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Help is available for celiac disease

Posted May 21, 2012, at 2:31 p.m.

Celiac disease is a condition that damages the lining of the small intestine. The damage is due to a reaction to eating gluten, the protein found in wheat, barley and rye. The exact cause of celiac disease is unknown. The lining of the intestine contains fingerlike projections called villi which help absorb nutrients. Celiac disease causes these villi to be damaged when people that have the disease eat foods that contain gluten. The damage affects the body’s ability to absorb nutrients properly and the risk of becoming malnourished exists.

The disease can develop any time in life from infancy to late adulthood. People with a family member who has celiac disease are at an increased risk for developing the disease. Women are affected with the disorder more often than men, and the disorder is most common in Caucasians and persons of European ancestry.

People with celiac disease are more likely to have autoimmune disorders such as rheumatoid arthritis, systemic lupus erythematosus and Sjogren syndrome. Other common occurrences with celiac disease are lactose intolerance, Addison’s disease, thyroid disease and type 1 diabetes.

The best diagnostic tests for celiac disease include measurements of antibody levels to endomysium and to an enzyme called tissue transglutaminase. The two tests are very specific for celiac disease in persons who are untreated. Measurements of antibodies to gliadin and reticulin are other diagnostic tests that are less specific for celiac disease. Biopsy samples of the small intestine can be obtained by introducing a small, flexible endoscope through the mouth, the stomach and into the small intestine while the patient is sedated. Biopsy samples of the small intestine can show mild, moderate or severe destruction of the villi depending on the severity of the inflammation.

I was recently invited to the Bangor area Celiac Sprue Support Group to provide information about how to get more fiber into their diets.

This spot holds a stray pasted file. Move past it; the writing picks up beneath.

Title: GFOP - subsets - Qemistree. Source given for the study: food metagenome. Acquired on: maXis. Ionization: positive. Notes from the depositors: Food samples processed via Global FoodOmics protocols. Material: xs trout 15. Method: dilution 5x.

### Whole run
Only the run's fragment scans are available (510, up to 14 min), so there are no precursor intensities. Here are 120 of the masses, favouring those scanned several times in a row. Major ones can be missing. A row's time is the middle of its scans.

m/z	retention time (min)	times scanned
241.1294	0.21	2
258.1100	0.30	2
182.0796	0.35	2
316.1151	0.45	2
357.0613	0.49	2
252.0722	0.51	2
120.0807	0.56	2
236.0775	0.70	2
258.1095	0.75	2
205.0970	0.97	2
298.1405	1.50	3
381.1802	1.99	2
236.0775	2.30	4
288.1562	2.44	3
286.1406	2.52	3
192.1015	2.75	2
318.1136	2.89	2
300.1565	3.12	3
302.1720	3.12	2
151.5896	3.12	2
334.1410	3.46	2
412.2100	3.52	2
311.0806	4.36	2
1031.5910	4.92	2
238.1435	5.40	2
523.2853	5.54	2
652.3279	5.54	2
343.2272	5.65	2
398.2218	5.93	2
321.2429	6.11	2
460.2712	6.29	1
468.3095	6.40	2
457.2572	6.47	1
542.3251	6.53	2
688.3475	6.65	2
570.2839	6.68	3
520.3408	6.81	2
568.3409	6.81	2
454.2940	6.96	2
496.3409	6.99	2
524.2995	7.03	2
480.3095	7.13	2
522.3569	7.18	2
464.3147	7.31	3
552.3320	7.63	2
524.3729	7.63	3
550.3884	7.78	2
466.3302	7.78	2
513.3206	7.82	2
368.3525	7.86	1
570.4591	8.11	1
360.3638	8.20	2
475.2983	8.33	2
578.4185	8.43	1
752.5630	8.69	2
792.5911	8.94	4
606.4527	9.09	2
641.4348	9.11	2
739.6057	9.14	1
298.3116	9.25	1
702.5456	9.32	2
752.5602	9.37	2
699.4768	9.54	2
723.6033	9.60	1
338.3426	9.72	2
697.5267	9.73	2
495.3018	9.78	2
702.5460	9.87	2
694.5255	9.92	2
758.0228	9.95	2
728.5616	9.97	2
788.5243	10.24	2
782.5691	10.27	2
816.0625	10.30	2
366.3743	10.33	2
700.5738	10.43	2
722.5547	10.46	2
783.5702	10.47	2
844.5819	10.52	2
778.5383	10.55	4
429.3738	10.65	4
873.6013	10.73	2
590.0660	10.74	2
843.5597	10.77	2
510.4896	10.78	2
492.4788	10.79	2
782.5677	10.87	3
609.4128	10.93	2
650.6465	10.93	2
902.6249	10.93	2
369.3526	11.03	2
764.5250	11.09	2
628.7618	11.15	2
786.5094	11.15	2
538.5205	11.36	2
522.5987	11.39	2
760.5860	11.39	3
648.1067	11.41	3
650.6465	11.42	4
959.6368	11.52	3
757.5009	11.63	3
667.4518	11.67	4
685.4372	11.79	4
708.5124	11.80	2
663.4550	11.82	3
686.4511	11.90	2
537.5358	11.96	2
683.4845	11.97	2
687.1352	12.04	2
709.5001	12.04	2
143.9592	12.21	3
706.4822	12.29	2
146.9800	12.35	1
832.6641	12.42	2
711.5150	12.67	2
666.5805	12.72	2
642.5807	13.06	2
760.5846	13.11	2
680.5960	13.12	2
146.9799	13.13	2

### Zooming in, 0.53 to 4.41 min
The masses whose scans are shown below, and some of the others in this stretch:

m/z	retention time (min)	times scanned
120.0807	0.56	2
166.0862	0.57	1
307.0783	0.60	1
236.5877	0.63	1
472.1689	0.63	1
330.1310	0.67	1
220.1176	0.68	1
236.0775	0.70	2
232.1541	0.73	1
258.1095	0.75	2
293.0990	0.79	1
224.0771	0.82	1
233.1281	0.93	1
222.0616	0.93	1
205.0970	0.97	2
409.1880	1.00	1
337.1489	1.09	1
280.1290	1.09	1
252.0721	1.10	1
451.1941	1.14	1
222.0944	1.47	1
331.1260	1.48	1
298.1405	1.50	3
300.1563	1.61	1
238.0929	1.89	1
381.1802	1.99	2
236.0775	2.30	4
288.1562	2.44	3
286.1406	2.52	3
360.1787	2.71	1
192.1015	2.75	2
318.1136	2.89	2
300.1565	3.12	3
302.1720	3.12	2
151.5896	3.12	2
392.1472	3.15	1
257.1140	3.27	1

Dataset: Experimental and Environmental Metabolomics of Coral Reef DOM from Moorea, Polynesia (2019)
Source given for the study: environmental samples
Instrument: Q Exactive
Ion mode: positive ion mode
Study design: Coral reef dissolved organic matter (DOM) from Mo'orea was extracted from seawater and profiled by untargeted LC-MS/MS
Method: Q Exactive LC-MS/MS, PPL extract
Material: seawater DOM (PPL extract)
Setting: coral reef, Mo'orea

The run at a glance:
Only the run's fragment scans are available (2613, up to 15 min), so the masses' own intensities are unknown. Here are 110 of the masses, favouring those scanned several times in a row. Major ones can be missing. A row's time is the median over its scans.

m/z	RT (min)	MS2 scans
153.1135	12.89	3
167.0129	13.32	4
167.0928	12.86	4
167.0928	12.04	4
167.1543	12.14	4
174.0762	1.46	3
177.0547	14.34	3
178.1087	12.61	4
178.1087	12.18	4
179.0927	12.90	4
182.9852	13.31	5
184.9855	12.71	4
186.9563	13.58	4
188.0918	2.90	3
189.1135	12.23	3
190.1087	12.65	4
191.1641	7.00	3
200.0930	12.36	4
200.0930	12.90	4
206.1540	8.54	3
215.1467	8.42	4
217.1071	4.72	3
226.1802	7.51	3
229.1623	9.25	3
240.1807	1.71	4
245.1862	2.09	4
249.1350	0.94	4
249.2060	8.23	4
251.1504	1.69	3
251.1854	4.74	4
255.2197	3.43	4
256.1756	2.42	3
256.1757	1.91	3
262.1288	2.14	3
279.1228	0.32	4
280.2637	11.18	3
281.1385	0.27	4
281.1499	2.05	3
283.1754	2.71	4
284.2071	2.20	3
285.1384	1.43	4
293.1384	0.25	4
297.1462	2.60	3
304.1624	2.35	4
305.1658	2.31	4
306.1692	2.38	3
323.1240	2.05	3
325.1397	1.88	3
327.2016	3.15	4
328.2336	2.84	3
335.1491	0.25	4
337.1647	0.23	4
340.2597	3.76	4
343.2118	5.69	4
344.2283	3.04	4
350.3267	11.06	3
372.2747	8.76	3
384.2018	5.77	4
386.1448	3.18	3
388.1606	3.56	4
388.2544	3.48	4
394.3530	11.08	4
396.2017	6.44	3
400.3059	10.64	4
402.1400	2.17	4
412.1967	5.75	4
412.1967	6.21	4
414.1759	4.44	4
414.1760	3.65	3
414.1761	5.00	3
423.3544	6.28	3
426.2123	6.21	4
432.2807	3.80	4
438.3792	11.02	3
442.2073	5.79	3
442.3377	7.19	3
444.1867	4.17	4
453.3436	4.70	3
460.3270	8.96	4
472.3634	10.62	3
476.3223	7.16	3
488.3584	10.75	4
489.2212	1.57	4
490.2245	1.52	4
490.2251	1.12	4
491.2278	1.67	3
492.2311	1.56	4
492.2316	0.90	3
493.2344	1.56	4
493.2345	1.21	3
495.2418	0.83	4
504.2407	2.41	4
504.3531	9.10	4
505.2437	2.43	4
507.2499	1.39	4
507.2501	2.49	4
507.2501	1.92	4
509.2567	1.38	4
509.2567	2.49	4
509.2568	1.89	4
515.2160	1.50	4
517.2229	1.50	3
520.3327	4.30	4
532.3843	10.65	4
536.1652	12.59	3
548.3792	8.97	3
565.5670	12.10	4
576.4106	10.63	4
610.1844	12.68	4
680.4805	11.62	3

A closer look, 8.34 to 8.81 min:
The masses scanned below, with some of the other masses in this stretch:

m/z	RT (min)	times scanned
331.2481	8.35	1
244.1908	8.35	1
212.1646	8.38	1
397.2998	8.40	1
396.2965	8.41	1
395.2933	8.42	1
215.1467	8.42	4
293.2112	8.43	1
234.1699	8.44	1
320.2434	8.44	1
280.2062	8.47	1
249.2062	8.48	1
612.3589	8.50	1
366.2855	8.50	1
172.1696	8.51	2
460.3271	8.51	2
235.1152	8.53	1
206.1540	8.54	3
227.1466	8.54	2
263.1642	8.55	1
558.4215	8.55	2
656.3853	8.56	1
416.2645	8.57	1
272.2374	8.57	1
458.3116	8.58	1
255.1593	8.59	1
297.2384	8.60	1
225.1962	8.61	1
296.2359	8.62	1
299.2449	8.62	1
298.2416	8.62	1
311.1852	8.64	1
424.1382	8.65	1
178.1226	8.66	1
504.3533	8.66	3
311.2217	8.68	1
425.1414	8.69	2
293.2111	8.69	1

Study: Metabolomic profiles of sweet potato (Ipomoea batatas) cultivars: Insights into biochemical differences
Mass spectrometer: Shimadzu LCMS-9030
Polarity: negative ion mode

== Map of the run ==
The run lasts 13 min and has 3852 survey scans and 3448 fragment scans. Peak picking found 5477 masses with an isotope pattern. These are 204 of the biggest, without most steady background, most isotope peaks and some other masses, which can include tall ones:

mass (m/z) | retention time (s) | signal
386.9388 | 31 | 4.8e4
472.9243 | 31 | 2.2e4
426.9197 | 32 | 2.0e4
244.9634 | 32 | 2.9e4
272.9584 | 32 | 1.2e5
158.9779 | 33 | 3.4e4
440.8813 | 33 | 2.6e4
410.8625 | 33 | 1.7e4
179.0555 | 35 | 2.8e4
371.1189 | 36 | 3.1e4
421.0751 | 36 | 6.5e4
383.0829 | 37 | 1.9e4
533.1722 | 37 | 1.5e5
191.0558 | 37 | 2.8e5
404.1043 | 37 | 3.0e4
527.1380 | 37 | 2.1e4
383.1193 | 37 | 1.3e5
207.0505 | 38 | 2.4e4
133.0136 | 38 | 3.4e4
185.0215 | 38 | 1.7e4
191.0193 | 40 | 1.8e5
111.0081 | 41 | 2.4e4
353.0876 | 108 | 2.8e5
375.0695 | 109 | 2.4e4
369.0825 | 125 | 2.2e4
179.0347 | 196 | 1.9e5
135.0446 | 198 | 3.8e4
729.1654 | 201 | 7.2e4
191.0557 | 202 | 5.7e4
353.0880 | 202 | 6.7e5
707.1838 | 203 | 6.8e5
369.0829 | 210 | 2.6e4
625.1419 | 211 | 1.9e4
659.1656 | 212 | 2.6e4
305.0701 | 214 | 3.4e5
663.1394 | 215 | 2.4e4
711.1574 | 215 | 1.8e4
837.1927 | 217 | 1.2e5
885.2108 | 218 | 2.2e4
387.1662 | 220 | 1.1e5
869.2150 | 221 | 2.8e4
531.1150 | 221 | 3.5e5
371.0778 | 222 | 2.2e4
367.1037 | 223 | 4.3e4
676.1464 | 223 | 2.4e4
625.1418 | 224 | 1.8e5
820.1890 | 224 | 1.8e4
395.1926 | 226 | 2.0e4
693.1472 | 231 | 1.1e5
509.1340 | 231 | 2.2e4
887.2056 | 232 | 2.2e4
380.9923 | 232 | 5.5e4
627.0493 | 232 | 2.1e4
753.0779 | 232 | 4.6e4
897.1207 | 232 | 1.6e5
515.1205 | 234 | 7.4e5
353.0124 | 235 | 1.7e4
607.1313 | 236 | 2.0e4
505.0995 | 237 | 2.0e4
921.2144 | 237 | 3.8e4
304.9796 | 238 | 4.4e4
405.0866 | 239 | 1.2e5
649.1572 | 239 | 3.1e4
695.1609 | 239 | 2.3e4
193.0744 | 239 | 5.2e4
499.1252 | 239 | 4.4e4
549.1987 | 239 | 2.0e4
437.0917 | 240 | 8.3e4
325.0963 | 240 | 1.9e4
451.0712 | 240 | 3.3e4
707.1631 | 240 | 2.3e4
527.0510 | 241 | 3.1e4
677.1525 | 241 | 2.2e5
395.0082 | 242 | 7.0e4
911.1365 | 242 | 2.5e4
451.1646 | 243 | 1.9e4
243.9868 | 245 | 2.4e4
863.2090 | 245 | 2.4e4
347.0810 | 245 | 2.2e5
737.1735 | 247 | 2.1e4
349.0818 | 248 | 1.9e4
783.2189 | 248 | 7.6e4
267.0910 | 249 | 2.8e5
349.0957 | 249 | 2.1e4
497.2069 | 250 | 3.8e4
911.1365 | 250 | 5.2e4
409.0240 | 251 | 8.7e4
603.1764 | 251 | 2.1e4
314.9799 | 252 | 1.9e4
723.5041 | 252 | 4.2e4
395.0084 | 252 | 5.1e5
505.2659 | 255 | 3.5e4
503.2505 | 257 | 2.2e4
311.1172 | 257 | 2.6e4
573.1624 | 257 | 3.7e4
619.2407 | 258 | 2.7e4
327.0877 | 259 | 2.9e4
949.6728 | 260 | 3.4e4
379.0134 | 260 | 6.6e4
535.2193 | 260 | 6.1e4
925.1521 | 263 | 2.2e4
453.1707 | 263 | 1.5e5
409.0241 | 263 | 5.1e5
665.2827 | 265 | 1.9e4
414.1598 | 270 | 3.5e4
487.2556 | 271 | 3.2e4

Fiber is a challenge for celiac sufferers because the most common sources of dietary fiber are whole-grain breads and cereals, but people on gluten-free diets cannot simply go to the supermarket and buy ready-to-eat whole-grain cereals. Research shows that people on gluten-free diets tend to eat inadequate amounts of fiber.

The fiber recommendation for adolescents and adults is 20-35 grams per day. Luckily there are plenty of naturally gluten-free high-fiber foods. Large amounts of fiber should be added to your diet slowly to prevent causing too much gas, bloating or cramps. It is also important to drink lots of water.

High-fiber foods for gluten-free diets include apples, asparagus, bananas, blueberries, pears, prunes, raisins, raspberries, strawberries, blackberries, broccoli, Brussels sprouts, carrots, kale, potato (baked), spinach, brown rice, buckwheat, corn, oatmeal, popcorn, quinoa, almonds, flax seeds, peanuts, soybeans, soy nuts, sunflower seed kernels, chickpeas, kidney beans, lentils, peas, pinto beans and refried beans.

Eating out is a challenge for people that require a gluten-free diet. One particular restaurant was mentioned by the members of the support group — Angelo’s on Hammond Street in Bangor. They apparently have wonderful gluten-free pizza and the owner has made the decision to sell the pizza at the same price as regular pizza. The owner told one of the group’s members that he can’t bring himself to charge people more for pizza because they have a disease. There are many other restaurants in the Bangor area, as well as throughout the state, that are offering gluten-free choices, including Frank’s Bakery in Bangor.

Whether you have had celiac sprue for two weeks, two months or 20 years, you will find out something new by attending the Celiac Sprue Support Group in Bangor. The group meets at 7 p.m. the third Tuesday of the month (except December) at the St. Joseph Room (the old fire station) across from the St. Joseph Hospital emergency entrance in Bangor. The group is lead by Ann Delaware, who is willing to take calls and answer questions at 827-2733.

Georgia Clark-Albert is a registered dietitian and adjunct nutrition instructor at Eastern Maine Community College who lives in Athens. Read more of her columns and post questions at bangordailynews.com or email her at GeorgiaMaineMSRDCDE@gmail.com.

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